Alrighty, one more zoom out. Or zoom in, or zoom sideways. No matter which you’ll soon find the rest of nature there waiting. I want you to take the rest of nature as a whole. Waves, starfish, mountains, frogs, forests, fungi, fingers. All of her.

Through the lens of the chart, how do they get created in general? As you understand it, are frogs fabricated or generated? Are apples assembled or partitioned or transformed into existence? Make your fourth mark on the map. Make sure you colour or label them so you don’t get mixed up later.

How did these fingers and the tendril come to into being? Photo courtesy of Joel Glanzberg.


Thanks in advance for your work. I look forward to receiving your emails and comments and to collating and feeding back the results in the next post. Frankly given this blog is not exactly mainstream if I even get one or two responses I’ll be happy enough. You could either send through a photo of your marked chart or send it through as A2, B3, etc. If you’d like your input to be anonymous that’s fine – send it through and let me know you’d like to remain unnamed. You have two weeks.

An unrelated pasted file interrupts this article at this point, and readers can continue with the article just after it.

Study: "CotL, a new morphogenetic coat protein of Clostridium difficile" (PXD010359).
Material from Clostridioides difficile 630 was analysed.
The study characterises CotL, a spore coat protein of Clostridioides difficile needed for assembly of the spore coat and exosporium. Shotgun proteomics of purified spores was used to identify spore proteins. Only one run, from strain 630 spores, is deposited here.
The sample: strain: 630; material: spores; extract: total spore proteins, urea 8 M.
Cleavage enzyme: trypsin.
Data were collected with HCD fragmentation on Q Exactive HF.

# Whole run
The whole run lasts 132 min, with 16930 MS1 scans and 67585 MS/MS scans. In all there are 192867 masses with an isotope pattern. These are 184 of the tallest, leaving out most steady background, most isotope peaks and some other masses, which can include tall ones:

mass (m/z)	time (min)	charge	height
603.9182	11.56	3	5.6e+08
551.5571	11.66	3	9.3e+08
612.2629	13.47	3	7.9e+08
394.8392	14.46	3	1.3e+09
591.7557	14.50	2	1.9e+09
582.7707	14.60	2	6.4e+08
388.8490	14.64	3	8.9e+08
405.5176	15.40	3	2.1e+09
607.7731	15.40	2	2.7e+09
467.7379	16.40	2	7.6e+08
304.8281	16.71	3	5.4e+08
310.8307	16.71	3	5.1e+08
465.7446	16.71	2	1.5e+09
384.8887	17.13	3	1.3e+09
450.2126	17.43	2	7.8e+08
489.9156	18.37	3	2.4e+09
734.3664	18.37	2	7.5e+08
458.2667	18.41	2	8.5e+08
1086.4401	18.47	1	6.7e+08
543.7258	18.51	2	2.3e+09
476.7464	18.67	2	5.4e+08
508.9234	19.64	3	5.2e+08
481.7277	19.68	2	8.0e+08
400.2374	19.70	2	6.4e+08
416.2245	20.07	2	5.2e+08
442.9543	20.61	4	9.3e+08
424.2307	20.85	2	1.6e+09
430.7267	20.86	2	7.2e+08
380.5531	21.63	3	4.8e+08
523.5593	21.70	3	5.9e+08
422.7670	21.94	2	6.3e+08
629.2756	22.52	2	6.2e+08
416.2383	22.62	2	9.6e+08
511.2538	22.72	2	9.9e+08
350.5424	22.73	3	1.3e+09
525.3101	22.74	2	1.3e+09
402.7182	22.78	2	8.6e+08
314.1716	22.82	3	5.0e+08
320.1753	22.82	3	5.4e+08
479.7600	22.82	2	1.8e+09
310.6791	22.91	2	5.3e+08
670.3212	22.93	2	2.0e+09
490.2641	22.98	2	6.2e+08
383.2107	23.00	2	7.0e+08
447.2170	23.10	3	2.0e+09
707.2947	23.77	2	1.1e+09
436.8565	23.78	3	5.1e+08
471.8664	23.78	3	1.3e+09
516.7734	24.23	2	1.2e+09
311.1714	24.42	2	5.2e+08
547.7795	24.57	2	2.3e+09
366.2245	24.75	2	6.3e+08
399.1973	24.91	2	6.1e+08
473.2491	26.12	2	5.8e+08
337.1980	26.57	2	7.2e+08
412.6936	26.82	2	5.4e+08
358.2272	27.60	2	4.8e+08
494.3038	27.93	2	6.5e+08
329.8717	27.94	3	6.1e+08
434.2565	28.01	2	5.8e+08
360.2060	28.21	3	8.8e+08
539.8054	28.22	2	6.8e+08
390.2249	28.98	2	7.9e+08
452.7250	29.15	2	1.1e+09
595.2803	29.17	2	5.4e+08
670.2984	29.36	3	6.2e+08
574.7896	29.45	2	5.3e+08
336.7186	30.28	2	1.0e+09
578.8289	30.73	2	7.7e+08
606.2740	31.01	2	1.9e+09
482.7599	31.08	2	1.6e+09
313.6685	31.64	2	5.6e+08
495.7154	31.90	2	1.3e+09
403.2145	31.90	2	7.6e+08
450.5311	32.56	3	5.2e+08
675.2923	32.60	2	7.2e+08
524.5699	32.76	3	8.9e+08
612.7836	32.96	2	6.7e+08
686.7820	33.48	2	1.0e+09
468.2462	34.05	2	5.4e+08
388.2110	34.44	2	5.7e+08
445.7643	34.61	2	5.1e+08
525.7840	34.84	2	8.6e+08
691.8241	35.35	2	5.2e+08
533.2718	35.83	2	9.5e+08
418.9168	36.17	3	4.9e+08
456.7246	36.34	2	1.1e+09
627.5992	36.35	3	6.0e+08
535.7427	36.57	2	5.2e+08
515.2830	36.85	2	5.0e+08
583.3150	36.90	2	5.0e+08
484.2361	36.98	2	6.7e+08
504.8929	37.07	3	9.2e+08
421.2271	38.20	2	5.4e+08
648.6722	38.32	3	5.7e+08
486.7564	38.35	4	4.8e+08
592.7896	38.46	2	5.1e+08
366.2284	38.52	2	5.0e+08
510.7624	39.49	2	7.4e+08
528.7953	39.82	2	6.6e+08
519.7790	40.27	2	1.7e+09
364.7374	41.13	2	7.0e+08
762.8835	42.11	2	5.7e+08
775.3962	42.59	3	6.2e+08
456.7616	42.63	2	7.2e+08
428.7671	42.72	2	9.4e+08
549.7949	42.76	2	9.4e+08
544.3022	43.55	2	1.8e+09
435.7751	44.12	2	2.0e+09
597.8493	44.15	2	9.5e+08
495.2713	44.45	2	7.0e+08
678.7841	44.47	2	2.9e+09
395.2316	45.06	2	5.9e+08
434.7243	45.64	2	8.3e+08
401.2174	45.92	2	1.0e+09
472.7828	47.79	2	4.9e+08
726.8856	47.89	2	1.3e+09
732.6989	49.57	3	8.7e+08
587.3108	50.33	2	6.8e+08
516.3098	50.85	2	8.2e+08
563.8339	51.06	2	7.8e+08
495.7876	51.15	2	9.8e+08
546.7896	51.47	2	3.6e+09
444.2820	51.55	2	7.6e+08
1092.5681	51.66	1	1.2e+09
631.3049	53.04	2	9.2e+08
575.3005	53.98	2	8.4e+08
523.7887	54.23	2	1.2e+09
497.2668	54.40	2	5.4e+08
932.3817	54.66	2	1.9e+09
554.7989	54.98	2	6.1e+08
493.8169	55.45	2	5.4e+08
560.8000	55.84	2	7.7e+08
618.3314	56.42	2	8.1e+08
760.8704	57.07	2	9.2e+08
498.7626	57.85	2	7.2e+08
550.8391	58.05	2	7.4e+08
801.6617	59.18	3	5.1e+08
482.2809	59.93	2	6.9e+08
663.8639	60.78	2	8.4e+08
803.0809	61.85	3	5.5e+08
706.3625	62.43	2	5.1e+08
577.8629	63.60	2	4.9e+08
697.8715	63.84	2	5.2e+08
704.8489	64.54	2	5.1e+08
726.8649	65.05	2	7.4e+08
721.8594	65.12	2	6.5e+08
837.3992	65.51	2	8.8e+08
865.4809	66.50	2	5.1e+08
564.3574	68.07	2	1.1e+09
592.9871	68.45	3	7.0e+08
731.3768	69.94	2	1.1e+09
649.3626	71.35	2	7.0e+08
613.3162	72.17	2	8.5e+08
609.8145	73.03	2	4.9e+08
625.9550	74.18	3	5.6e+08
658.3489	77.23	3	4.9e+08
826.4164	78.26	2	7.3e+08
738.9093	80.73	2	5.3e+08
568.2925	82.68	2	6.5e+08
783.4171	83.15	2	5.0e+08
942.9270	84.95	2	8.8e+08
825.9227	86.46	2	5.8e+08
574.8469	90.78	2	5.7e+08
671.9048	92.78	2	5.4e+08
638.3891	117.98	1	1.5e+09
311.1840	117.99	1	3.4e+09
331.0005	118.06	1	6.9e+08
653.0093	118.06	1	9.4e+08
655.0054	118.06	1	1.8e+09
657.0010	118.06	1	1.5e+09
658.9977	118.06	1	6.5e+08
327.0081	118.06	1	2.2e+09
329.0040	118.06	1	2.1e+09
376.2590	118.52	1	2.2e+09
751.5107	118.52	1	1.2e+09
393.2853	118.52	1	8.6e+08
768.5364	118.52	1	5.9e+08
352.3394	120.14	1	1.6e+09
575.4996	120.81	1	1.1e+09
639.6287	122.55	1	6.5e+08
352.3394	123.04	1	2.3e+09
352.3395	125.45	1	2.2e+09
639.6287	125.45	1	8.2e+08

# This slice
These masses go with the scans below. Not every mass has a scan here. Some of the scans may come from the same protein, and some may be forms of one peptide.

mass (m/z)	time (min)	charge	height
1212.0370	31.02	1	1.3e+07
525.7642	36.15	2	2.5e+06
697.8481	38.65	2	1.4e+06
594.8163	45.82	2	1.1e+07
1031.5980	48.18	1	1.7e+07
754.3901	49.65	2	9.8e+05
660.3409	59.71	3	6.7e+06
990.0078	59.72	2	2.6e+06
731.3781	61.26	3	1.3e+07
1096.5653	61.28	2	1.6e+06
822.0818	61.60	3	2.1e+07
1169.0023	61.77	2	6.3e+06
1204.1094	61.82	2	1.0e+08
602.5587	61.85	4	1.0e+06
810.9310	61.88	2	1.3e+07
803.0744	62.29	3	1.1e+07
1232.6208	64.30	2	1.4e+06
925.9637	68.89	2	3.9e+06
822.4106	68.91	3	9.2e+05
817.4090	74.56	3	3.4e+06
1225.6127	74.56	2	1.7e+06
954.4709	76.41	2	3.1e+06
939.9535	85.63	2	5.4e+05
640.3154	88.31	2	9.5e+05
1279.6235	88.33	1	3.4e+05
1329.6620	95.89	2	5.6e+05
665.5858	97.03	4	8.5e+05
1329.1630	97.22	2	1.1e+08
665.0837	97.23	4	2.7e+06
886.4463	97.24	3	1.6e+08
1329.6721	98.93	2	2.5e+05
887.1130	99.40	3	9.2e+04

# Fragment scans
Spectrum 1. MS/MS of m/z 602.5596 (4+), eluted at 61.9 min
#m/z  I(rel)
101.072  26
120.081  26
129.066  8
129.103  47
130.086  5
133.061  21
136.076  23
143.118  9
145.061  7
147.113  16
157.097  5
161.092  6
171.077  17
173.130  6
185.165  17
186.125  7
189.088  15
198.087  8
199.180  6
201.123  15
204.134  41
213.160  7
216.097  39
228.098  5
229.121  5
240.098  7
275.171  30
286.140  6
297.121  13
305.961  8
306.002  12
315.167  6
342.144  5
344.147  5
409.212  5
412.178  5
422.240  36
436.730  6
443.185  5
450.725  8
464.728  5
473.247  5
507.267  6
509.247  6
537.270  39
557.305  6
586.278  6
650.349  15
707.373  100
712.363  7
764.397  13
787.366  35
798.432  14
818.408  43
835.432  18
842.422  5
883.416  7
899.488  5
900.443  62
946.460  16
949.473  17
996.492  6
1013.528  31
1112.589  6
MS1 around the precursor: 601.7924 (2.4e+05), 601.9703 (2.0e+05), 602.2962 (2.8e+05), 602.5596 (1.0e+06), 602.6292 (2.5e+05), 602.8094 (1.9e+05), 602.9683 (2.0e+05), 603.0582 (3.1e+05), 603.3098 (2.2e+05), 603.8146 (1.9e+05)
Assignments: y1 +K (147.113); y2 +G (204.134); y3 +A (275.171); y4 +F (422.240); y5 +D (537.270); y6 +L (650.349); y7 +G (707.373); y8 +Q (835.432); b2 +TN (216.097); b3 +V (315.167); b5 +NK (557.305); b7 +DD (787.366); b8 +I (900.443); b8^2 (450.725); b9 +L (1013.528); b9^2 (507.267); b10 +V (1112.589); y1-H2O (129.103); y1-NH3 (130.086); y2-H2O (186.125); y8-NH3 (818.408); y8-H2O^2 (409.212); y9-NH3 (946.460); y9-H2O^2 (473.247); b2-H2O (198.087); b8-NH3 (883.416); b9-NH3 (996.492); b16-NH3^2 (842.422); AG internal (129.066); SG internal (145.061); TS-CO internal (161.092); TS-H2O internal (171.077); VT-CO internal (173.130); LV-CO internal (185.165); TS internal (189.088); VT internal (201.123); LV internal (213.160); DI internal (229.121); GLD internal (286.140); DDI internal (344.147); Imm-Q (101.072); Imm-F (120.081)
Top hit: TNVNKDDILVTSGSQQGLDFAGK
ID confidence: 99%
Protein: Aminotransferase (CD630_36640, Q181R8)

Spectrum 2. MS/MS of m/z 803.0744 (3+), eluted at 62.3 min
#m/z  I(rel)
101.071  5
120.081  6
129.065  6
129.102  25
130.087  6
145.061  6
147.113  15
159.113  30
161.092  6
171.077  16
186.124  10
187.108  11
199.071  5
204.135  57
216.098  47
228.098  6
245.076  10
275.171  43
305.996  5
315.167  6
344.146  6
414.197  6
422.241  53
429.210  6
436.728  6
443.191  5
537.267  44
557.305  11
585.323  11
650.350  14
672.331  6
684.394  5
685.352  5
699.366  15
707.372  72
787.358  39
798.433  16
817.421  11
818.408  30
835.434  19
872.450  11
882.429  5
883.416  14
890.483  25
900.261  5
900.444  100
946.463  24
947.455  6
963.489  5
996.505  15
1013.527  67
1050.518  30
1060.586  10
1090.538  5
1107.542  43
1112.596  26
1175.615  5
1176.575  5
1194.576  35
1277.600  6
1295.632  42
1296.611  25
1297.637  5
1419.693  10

For the public record Making Permaculture Stronger now has a patreon page you can hear/read about here.


  1. If the fundamental aim of any design process is to achieve Ian McHarg’s “creative fitting”, resulting in health and happiness, then the whole-part will always be in interaction with its surroundings. Both adapting to it and changing it.

    The operators “transforming” and “generating” don’t cover this ground.

    A suggestion would be to perhaps add a third axis – time (the type of interaction with the surroundings) with the parameters: fully fixed, intermittent/linear (adaptive design), cyclic (evolutionary design).

    1. Gerald thanks so much for your stimulating comment!